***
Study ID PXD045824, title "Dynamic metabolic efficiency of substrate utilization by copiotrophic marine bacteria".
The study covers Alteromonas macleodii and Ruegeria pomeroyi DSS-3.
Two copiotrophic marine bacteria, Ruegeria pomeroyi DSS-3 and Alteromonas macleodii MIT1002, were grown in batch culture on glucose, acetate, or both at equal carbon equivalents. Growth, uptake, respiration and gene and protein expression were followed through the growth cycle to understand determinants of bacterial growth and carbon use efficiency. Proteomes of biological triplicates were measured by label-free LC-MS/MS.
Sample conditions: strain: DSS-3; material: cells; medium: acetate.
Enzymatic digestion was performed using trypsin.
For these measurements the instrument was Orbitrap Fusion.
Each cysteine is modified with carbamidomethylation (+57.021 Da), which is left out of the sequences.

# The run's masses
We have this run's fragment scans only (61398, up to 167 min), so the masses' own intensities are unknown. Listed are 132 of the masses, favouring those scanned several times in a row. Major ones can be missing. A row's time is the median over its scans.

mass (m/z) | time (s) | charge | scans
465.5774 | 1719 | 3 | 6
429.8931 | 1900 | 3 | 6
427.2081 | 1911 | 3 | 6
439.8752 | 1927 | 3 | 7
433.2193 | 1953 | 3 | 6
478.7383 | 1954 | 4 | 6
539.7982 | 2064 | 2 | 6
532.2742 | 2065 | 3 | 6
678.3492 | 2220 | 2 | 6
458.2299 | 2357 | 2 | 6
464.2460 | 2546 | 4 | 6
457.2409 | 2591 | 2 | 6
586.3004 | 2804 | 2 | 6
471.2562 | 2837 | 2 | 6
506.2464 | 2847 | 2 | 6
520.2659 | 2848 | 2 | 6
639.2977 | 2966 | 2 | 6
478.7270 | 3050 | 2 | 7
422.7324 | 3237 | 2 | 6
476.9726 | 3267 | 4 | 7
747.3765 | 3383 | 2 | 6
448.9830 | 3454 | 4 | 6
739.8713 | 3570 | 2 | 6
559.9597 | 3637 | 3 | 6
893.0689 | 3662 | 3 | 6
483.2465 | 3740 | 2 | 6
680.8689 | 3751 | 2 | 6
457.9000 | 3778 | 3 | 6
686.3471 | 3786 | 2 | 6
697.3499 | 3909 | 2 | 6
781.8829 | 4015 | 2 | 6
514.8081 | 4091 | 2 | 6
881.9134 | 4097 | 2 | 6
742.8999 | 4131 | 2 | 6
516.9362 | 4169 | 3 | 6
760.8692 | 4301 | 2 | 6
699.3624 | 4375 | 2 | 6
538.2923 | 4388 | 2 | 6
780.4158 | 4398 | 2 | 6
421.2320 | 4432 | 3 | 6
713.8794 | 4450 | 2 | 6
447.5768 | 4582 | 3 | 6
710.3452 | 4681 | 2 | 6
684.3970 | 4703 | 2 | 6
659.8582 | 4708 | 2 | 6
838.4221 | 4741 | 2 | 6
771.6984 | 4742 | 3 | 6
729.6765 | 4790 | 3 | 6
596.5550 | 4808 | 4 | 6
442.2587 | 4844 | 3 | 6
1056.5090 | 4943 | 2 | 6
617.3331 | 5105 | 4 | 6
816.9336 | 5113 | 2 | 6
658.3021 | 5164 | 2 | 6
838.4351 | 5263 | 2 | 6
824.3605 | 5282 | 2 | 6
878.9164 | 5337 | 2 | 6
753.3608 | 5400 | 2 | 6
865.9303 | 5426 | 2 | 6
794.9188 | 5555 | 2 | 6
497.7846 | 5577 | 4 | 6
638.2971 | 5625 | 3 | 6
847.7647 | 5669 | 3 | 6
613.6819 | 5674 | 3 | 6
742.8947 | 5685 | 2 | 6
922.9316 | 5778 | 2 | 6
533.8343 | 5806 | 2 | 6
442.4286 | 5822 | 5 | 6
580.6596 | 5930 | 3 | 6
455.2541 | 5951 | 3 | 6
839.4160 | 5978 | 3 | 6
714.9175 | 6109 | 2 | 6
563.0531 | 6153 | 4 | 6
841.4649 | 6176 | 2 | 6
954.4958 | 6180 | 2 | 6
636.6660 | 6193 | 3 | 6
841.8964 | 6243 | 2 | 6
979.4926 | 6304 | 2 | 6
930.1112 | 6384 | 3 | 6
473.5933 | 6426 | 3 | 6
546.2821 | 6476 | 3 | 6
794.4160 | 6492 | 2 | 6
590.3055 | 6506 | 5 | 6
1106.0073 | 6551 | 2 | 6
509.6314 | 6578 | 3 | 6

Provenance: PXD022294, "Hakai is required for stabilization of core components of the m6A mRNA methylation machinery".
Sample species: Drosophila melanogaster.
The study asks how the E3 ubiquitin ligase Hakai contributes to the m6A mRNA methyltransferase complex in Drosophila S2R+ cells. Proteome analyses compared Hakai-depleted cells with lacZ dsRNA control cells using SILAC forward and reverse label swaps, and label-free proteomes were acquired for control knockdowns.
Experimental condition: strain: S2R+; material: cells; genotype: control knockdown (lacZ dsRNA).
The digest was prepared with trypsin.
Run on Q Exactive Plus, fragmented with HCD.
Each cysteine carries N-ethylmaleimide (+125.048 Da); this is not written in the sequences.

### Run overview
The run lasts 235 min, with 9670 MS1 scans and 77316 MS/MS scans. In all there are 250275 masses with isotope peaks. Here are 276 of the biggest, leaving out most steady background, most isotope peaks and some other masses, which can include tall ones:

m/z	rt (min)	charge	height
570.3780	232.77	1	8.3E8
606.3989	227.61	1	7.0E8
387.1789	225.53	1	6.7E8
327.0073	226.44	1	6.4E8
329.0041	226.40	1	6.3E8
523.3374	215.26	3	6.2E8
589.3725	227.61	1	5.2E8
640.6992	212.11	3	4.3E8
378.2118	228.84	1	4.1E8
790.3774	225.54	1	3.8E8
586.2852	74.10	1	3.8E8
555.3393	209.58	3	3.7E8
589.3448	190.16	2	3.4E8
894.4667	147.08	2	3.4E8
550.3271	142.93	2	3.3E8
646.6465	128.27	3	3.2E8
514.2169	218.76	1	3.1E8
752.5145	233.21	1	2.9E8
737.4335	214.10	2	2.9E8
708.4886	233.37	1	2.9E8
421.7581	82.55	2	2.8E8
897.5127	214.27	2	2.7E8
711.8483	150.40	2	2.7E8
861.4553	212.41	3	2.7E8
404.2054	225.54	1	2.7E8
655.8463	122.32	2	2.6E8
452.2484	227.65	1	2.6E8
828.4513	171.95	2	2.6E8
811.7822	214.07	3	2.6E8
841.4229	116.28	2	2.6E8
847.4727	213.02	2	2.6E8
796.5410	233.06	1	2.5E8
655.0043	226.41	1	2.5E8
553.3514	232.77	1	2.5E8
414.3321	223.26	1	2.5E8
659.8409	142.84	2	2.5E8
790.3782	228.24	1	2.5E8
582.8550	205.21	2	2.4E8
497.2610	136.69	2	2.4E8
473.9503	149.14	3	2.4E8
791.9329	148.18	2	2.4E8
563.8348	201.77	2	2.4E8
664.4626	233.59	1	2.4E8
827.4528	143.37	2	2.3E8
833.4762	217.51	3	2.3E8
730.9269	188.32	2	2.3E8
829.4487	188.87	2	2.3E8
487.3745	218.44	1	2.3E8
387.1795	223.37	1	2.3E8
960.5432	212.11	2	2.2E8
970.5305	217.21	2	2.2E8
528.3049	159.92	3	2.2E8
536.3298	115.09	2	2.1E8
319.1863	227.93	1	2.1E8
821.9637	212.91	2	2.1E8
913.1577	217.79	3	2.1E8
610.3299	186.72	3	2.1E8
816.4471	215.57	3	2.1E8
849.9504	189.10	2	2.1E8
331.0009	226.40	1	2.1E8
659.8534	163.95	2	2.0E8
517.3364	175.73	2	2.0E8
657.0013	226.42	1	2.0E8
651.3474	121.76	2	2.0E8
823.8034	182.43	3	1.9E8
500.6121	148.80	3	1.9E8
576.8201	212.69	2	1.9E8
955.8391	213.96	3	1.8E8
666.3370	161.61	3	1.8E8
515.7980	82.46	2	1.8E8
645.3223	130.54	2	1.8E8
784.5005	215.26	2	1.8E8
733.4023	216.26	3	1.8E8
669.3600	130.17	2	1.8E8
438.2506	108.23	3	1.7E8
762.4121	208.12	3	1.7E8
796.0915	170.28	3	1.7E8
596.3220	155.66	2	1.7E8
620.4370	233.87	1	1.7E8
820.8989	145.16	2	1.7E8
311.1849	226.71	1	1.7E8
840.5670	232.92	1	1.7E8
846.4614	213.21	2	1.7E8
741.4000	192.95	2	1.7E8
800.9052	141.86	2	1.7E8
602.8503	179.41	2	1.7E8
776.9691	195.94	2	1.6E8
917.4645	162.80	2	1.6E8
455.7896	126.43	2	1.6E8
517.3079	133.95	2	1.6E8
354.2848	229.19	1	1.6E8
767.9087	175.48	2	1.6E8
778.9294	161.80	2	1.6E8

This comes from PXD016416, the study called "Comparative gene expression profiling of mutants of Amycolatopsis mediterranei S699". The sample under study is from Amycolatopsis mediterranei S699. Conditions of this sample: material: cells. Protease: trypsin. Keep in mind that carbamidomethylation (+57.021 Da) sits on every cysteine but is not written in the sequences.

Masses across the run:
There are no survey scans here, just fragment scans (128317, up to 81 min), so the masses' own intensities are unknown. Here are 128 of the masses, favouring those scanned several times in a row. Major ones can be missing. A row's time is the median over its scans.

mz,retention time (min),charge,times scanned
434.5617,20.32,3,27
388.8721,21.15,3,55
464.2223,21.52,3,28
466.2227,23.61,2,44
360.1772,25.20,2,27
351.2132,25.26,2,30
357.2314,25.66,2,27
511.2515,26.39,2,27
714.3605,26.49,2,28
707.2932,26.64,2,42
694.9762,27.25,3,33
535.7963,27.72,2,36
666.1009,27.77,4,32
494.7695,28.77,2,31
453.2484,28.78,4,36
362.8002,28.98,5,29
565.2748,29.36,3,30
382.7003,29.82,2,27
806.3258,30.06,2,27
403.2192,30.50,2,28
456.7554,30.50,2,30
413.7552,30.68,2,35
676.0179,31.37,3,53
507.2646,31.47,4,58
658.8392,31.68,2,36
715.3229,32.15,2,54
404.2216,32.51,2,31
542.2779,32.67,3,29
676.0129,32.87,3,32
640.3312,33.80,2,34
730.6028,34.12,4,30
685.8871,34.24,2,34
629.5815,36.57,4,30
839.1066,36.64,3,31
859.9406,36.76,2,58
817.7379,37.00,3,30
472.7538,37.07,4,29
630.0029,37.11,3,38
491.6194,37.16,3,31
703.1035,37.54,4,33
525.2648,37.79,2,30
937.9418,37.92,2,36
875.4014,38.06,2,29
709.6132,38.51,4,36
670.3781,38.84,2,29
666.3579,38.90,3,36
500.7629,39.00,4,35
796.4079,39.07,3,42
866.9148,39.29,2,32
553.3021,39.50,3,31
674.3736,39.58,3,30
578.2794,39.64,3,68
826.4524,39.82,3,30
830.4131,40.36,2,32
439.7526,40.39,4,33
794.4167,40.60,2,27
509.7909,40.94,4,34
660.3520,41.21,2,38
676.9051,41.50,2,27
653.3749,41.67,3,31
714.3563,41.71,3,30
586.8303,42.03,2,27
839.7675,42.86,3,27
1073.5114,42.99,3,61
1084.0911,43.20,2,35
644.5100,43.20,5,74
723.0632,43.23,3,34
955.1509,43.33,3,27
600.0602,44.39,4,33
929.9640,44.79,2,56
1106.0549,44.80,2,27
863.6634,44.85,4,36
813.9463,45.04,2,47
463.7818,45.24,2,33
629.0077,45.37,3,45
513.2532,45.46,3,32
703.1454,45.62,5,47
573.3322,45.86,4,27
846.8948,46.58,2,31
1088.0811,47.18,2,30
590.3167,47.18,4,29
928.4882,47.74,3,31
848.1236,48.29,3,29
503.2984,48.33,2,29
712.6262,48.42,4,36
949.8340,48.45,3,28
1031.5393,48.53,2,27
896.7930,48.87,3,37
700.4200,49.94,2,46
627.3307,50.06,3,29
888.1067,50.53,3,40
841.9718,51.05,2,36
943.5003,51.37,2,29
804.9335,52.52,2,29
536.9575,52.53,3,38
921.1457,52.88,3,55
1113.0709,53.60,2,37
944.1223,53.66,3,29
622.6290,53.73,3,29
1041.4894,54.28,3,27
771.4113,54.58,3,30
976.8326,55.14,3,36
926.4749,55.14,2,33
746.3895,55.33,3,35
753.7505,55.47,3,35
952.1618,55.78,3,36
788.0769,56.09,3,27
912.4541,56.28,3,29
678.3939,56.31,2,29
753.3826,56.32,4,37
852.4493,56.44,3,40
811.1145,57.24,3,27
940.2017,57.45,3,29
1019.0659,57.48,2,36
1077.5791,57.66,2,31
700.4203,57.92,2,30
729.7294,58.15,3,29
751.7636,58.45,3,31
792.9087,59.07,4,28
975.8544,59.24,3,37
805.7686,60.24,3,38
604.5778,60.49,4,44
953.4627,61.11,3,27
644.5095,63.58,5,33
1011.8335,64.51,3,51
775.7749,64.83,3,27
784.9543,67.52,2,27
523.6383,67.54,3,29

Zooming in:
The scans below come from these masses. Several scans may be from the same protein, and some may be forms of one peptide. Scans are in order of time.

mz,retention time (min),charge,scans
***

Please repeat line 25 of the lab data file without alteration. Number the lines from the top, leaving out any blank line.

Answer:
506.2464 | 2847 | 2 | 6